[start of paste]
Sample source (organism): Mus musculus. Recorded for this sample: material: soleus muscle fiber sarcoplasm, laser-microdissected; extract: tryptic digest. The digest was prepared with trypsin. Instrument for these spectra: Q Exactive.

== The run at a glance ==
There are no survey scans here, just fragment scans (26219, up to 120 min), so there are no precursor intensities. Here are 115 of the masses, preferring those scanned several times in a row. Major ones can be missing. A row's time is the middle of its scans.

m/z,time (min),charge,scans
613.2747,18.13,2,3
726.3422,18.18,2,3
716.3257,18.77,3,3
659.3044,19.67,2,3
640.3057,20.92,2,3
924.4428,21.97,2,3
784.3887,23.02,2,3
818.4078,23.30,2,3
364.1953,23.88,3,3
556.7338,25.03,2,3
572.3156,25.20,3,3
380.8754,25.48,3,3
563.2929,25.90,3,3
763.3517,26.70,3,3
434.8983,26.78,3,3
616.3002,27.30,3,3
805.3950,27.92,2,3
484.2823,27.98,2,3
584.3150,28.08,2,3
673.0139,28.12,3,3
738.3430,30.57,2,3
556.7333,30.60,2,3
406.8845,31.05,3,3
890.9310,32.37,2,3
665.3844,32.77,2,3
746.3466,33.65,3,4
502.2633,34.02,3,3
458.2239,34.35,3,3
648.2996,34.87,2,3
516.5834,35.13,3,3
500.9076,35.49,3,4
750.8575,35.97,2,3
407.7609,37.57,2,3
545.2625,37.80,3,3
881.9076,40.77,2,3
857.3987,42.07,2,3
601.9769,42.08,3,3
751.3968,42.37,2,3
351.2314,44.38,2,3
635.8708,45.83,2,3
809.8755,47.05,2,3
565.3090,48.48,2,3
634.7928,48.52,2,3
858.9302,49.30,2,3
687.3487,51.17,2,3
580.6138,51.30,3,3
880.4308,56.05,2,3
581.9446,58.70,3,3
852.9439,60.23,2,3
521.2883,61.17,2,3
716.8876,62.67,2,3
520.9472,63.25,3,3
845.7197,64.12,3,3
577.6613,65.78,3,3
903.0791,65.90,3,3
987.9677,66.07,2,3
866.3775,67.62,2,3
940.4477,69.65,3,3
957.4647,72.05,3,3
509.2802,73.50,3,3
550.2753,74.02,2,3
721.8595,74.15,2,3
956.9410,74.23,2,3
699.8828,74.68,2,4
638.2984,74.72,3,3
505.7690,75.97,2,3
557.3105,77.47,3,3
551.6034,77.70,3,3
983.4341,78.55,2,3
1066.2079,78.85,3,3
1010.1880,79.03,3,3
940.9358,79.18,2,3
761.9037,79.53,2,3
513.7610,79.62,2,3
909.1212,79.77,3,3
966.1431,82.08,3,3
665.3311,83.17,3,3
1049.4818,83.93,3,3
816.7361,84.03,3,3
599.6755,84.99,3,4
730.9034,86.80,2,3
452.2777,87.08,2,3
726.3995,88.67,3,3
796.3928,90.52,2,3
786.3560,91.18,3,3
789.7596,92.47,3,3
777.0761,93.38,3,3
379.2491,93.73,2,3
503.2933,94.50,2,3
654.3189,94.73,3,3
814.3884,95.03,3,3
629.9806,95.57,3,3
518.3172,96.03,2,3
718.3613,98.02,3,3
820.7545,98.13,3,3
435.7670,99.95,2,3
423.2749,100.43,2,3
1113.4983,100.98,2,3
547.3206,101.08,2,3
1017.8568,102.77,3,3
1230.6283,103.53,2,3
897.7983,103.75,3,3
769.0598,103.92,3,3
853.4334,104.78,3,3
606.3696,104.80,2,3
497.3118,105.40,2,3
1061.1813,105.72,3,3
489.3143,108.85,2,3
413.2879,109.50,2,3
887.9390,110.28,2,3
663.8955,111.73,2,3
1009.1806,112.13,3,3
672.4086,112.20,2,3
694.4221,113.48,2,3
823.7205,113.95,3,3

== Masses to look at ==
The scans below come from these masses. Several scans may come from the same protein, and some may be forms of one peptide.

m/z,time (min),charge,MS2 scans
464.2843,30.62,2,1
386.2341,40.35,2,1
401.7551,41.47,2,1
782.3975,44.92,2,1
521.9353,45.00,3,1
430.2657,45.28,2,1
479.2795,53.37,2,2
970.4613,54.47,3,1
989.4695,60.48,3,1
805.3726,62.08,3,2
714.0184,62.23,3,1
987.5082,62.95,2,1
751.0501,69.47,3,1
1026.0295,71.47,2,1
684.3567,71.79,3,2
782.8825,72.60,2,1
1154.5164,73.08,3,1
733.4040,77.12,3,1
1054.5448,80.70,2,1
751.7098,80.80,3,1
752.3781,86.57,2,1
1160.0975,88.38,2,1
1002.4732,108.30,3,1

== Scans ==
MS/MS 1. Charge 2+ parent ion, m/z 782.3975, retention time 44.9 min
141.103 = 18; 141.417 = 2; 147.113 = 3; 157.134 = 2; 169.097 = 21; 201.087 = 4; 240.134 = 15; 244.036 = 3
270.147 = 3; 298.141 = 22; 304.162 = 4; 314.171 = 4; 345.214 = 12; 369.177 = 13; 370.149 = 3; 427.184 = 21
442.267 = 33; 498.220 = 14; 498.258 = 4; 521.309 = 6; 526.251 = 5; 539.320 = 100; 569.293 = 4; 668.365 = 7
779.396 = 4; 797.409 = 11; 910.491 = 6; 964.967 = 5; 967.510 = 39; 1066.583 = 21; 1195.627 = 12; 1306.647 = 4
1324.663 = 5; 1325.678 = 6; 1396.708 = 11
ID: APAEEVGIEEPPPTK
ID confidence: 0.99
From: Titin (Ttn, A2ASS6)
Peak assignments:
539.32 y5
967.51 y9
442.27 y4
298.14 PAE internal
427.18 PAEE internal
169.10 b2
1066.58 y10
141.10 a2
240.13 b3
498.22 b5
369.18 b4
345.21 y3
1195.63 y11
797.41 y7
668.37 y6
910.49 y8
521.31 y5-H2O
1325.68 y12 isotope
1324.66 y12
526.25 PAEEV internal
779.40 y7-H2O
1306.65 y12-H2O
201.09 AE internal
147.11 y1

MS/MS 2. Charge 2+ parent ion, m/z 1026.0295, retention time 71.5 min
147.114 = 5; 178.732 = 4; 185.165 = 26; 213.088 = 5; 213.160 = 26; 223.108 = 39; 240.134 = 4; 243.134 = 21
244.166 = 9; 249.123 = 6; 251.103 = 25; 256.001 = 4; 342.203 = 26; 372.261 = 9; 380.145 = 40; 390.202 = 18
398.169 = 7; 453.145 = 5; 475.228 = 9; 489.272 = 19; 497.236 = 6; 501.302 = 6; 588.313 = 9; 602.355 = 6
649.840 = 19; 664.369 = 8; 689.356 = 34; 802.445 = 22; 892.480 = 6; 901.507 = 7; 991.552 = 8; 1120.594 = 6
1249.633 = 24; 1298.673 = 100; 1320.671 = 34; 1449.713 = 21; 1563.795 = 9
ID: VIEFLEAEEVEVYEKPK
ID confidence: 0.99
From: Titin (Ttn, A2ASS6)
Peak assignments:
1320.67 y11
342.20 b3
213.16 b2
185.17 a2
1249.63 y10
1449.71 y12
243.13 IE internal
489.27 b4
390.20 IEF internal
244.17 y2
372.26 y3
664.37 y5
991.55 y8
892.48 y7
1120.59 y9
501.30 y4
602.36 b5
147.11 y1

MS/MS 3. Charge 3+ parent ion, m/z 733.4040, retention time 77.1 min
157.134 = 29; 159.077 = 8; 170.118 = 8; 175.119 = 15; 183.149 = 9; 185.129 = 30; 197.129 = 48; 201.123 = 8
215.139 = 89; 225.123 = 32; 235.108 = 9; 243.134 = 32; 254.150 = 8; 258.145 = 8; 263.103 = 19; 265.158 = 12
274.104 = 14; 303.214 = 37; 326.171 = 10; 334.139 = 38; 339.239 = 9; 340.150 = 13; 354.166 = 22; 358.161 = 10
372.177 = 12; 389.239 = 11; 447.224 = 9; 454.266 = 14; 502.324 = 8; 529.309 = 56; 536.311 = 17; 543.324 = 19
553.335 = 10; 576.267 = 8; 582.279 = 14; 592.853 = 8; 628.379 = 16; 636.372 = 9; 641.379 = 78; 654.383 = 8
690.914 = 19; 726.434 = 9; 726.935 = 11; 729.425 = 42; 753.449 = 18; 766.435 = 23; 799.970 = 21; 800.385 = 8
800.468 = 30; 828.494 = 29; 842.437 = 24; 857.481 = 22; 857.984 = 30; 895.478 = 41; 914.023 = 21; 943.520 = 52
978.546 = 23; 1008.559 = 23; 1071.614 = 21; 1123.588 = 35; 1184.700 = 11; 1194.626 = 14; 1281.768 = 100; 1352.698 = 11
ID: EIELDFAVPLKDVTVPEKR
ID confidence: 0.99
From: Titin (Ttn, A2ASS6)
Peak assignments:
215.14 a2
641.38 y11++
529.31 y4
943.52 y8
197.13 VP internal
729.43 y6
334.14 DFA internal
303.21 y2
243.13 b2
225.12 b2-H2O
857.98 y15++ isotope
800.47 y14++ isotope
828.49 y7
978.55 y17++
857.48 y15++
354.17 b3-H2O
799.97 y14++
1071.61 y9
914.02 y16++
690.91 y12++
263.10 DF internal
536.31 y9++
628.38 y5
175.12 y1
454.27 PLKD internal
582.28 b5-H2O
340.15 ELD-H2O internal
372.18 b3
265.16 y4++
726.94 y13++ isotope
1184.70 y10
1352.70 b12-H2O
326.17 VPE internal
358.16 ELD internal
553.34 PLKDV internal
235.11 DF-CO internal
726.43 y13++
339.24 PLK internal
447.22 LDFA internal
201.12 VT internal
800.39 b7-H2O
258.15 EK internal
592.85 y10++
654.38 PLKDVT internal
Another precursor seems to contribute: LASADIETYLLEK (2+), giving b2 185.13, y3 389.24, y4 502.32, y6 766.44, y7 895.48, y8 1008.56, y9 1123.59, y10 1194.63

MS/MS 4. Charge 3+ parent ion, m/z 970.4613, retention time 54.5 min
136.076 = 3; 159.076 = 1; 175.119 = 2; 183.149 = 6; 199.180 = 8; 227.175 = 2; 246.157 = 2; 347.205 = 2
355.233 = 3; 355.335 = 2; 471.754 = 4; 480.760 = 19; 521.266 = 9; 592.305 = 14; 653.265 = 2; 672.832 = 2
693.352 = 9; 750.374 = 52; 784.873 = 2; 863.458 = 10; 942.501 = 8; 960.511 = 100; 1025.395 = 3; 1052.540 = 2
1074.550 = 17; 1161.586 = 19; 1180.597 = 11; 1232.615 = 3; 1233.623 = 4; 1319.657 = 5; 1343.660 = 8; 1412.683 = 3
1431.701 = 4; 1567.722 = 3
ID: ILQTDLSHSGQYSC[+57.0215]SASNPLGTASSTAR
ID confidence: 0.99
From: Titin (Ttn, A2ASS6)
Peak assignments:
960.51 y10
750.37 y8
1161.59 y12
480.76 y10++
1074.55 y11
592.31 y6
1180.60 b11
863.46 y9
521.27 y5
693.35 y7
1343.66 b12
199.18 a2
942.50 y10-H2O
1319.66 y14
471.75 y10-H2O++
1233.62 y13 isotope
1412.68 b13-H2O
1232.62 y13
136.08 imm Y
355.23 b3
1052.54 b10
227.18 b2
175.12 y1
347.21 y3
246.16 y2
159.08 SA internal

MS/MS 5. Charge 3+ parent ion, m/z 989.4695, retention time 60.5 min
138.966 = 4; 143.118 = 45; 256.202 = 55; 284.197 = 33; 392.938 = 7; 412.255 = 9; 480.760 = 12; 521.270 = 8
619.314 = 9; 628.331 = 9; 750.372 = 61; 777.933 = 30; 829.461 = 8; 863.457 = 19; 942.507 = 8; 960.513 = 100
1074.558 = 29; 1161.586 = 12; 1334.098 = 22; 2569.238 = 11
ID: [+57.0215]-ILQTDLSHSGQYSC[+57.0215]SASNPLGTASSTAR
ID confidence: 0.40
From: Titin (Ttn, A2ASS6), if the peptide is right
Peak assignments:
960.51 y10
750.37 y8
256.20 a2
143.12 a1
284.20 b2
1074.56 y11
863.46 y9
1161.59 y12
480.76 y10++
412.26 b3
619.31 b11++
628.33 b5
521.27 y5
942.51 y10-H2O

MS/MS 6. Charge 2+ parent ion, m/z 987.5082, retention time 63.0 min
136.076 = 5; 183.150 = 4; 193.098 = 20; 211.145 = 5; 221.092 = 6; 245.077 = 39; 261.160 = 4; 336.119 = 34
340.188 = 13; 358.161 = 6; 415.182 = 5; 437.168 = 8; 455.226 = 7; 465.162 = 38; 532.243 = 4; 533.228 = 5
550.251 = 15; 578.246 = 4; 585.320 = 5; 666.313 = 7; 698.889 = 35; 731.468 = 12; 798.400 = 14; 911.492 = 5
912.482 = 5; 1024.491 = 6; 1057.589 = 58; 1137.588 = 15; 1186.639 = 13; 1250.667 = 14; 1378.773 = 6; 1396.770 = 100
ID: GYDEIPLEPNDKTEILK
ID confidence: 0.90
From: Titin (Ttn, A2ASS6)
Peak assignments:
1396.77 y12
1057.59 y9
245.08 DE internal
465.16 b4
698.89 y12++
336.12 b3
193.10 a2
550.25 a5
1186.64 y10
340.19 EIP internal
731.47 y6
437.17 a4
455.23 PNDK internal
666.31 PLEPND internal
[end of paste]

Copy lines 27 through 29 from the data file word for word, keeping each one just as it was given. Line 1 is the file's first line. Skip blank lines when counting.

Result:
406.8845,31.05,3,3
890.9310,32.37,2,3
665.3844,32.77,2,3